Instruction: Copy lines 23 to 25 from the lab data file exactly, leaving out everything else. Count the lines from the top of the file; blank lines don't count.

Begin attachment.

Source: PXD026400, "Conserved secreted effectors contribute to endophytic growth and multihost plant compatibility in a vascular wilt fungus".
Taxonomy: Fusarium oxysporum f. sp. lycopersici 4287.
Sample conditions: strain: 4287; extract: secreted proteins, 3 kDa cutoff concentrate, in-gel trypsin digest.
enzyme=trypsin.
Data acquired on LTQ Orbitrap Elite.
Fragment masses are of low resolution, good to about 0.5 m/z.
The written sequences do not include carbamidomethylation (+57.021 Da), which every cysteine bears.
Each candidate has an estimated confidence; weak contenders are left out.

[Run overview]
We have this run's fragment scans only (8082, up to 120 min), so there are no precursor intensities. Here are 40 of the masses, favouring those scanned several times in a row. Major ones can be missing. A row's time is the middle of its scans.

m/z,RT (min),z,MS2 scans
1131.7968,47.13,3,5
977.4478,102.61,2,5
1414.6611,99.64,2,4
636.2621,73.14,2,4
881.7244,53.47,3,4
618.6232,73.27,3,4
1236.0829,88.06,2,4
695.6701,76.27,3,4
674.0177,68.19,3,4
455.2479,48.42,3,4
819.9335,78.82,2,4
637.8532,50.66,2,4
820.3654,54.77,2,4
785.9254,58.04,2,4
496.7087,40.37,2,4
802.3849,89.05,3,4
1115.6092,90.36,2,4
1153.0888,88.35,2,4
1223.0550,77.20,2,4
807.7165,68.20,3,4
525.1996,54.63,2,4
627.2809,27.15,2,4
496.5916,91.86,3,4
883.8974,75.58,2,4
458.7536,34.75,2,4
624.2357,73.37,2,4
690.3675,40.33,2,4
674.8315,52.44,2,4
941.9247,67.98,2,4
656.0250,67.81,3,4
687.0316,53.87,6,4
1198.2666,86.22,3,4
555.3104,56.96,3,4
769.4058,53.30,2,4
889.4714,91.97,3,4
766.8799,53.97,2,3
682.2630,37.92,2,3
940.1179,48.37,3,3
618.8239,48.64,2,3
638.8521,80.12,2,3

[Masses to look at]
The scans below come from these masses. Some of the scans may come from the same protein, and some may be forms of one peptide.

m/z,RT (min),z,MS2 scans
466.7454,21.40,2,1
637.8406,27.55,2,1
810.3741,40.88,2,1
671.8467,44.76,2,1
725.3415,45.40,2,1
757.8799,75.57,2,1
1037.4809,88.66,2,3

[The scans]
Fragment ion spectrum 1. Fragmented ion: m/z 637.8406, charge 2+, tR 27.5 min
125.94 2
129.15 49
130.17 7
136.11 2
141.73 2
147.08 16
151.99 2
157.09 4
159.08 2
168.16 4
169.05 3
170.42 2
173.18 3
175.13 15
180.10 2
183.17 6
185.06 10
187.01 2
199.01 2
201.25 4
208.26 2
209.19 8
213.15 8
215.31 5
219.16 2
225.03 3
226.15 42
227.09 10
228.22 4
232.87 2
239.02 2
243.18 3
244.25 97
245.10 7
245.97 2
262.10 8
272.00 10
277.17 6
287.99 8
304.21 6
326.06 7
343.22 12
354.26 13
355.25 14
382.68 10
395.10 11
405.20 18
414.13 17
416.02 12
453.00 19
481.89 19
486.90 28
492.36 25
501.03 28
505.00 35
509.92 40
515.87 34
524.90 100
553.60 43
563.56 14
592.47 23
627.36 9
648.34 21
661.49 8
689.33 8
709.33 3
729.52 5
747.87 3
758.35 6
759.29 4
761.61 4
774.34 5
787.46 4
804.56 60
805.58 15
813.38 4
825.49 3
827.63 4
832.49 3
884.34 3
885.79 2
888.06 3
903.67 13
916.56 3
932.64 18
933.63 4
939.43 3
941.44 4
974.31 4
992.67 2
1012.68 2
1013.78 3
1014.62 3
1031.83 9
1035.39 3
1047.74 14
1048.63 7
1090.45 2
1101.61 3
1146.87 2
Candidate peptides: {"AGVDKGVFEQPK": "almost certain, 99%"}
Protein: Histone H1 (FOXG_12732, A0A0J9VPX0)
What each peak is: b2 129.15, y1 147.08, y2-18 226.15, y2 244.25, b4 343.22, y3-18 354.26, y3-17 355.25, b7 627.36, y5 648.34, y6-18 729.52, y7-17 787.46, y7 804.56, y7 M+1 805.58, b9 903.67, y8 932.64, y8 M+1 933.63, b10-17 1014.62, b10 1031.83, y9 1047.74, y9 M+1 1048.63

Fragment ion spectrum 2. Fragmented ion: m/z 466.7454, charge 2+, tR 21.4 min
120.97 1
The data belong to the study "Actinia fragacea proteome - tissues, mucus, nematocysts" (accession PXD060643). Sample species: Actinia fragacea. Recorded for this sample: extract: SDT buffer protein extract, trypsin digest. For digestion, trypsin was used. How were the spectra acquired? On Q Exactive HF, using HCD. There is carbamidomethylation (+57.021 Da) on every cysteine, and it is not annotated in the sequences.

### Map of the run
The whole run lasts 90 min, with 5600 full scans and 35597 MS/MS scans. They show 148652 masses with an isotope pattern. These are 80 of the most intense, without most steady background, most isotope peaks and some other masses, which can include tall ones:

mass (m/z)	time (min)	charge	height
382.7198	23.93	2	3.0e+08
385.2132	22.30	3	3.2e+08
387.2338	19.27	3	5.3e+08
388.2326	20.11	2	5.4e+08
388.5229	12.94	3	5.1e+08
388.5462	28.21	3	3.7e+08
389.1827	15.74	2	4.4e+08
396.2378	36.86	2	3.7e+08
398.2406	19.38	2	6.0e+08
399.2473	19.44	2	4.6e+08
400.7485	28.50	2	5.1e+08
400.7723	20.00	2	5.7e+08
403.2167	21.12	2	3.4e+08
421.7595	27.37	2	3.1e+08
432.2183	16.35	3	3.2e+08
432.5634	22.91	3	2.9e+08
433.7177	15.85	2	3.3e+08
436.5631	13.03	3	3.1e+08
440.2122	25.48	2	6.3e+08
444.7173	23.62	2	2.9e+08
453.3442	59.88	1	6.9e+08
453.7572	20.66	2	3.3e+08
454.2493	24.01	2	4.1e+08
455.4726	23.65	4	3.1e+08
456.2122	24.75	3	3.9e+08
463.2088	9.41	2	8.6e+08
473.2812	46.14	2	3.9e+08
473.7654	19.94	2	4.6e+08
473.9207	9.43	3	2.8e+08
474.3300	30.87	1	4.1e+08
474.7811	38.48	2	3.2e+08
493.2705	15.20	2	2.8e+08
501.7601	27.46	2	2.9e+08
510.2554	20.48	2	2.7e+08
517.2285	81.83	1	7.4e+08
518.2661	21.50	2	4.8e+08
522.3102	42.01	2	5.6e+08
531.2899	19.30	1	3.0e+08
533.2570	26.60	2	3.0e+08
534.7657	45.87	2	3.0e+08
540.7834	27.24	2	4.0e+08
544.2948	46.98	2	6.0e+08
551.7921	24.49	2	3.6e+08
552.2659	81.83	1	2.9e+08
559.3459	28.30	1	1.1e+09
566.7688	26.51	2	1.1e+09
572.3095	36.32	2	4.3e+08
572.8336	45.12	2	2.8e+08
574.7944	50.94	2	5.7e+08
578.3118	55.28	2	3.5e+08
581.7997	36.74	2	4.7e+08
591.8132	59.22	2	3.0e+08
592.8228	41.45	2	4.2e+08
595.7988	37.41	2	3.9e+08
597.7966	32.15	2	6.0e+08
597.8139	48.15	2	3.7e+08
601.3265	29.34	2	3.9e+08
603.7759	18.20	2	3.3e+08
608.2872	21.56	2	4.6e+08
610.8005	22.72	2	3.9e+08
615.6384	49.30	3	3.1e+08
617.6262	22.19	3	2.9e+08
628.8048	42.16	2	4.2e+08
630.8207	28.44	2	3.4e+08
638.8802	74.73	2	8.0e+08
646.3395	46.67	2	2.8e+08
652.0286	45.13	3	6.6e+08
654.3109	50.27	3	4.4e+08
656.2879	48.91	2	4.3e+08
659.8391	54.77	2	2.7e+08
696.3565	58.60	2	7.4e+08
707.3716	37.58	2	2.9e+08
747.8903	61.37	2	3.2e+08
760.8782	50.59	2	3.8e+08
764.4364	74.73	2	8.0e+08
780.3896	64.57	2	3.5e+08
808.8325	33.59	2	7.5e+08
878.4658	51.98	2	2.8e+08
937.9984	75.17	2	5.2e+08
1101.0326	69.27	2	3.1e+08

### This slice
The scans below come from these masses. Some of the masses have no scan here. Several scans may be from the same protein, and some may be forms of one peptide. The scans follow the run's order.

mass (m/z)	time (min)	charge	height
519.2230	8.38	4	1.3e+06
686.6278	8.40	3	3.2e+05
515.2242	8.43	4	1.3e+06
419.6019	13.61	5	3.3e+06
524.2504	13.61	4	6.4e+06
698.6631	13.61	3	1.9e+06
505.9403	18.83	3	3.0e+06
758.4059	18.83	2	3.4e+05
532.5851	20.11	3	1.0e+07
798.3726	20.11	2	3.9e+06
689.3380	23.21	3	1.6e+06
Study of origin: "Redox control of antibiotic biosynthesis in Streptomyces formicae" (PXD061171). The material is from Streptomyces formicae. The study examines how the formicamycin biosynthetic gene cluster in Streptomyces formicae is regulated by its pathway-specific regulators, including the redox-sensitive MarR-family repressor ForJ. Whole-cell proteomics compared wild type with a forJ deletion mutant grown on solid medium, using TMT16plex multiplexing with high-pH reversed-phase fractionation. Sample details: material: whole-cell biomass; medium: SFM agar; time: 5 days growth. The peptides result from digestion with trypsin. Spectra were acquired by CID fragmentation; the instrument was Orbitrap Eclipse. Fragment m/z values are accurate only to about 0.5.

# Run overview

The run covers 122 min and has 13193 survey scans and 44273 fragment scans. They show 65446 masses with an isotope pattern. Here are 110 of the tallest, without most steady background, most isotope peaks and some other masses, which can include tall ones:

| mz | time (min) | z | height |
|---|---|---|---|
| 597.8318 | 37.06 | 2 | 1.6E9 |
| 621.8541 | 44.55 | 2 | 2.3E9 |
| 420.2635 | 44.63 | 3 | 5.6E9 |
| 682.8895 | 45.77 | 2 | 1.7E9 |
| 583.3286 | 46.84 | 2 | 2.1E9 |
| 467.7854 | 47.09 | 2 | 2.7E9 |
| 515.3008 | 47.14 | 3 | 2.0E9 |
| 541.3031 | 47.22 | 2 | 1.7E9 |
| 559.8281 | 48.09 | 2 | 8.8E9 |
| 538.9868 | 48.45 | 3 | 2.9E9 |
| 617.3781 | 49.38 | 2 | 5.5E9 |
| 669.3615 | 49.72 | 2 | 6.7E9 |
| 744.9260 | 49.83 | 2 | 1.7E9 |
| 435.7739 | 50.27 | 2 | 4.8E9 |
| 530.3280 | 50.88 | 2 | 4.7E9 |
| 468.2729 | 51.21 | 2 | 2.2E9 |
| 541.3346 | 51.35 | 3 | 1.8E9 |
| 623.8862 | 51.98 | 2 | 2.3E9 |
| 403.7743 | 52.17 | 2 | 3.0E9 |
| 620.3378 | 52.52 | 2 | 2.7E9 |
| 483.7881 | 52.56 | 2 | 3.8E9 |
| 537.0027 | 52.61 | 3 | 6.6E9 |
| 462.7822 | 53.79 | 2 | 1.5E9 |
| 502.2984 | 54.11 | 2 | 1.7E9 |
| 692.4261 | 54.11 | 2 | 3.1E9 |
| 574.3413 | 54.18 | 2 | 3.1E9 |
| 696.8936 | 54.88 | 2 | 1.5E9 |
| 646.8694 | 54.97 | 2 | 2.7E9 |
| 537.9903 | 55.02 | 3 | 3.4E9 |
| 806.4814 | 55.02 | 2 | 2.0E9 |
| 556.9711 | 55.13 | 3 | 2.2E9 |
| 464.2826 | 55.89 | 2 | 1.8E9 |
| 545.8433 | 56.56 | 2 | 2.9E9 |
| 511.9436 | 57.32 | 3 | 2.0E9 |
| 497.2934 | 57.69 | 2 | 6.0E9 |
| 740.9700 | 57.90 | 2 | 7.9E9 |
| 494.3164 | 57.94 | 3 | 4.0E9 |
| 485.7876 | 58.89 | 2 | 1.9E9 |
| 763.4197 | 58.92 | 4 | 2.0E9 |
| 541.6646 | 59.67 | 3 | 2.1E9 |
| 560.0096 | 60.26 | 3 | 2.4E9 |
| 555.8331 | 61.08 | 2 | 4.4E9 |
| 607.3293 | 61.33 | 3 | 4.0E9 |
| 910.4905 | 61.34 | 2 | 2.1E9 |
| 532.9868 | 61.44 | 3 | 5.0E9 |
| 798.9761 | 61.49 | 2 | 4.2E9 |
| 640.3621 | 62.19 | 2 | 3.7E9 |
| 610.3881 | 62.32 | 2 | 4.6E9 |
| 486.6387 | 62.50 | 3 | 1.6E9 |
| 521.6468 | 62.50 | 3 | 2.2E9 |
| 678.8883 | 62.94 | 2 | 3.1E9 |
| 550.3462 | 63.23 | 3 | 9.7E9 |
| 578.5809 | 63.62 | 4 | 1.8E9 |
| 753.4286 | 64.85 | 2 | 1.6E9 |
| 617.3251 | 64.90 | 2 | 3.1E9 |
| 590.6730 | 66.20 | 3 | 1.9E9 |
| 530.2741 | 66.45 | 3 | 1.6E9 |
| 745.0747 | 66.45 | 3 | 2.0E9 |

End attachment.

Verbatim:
637.8532,50.66,2,4
820.3654,54.77,2,4
785.9254,58.04,2,4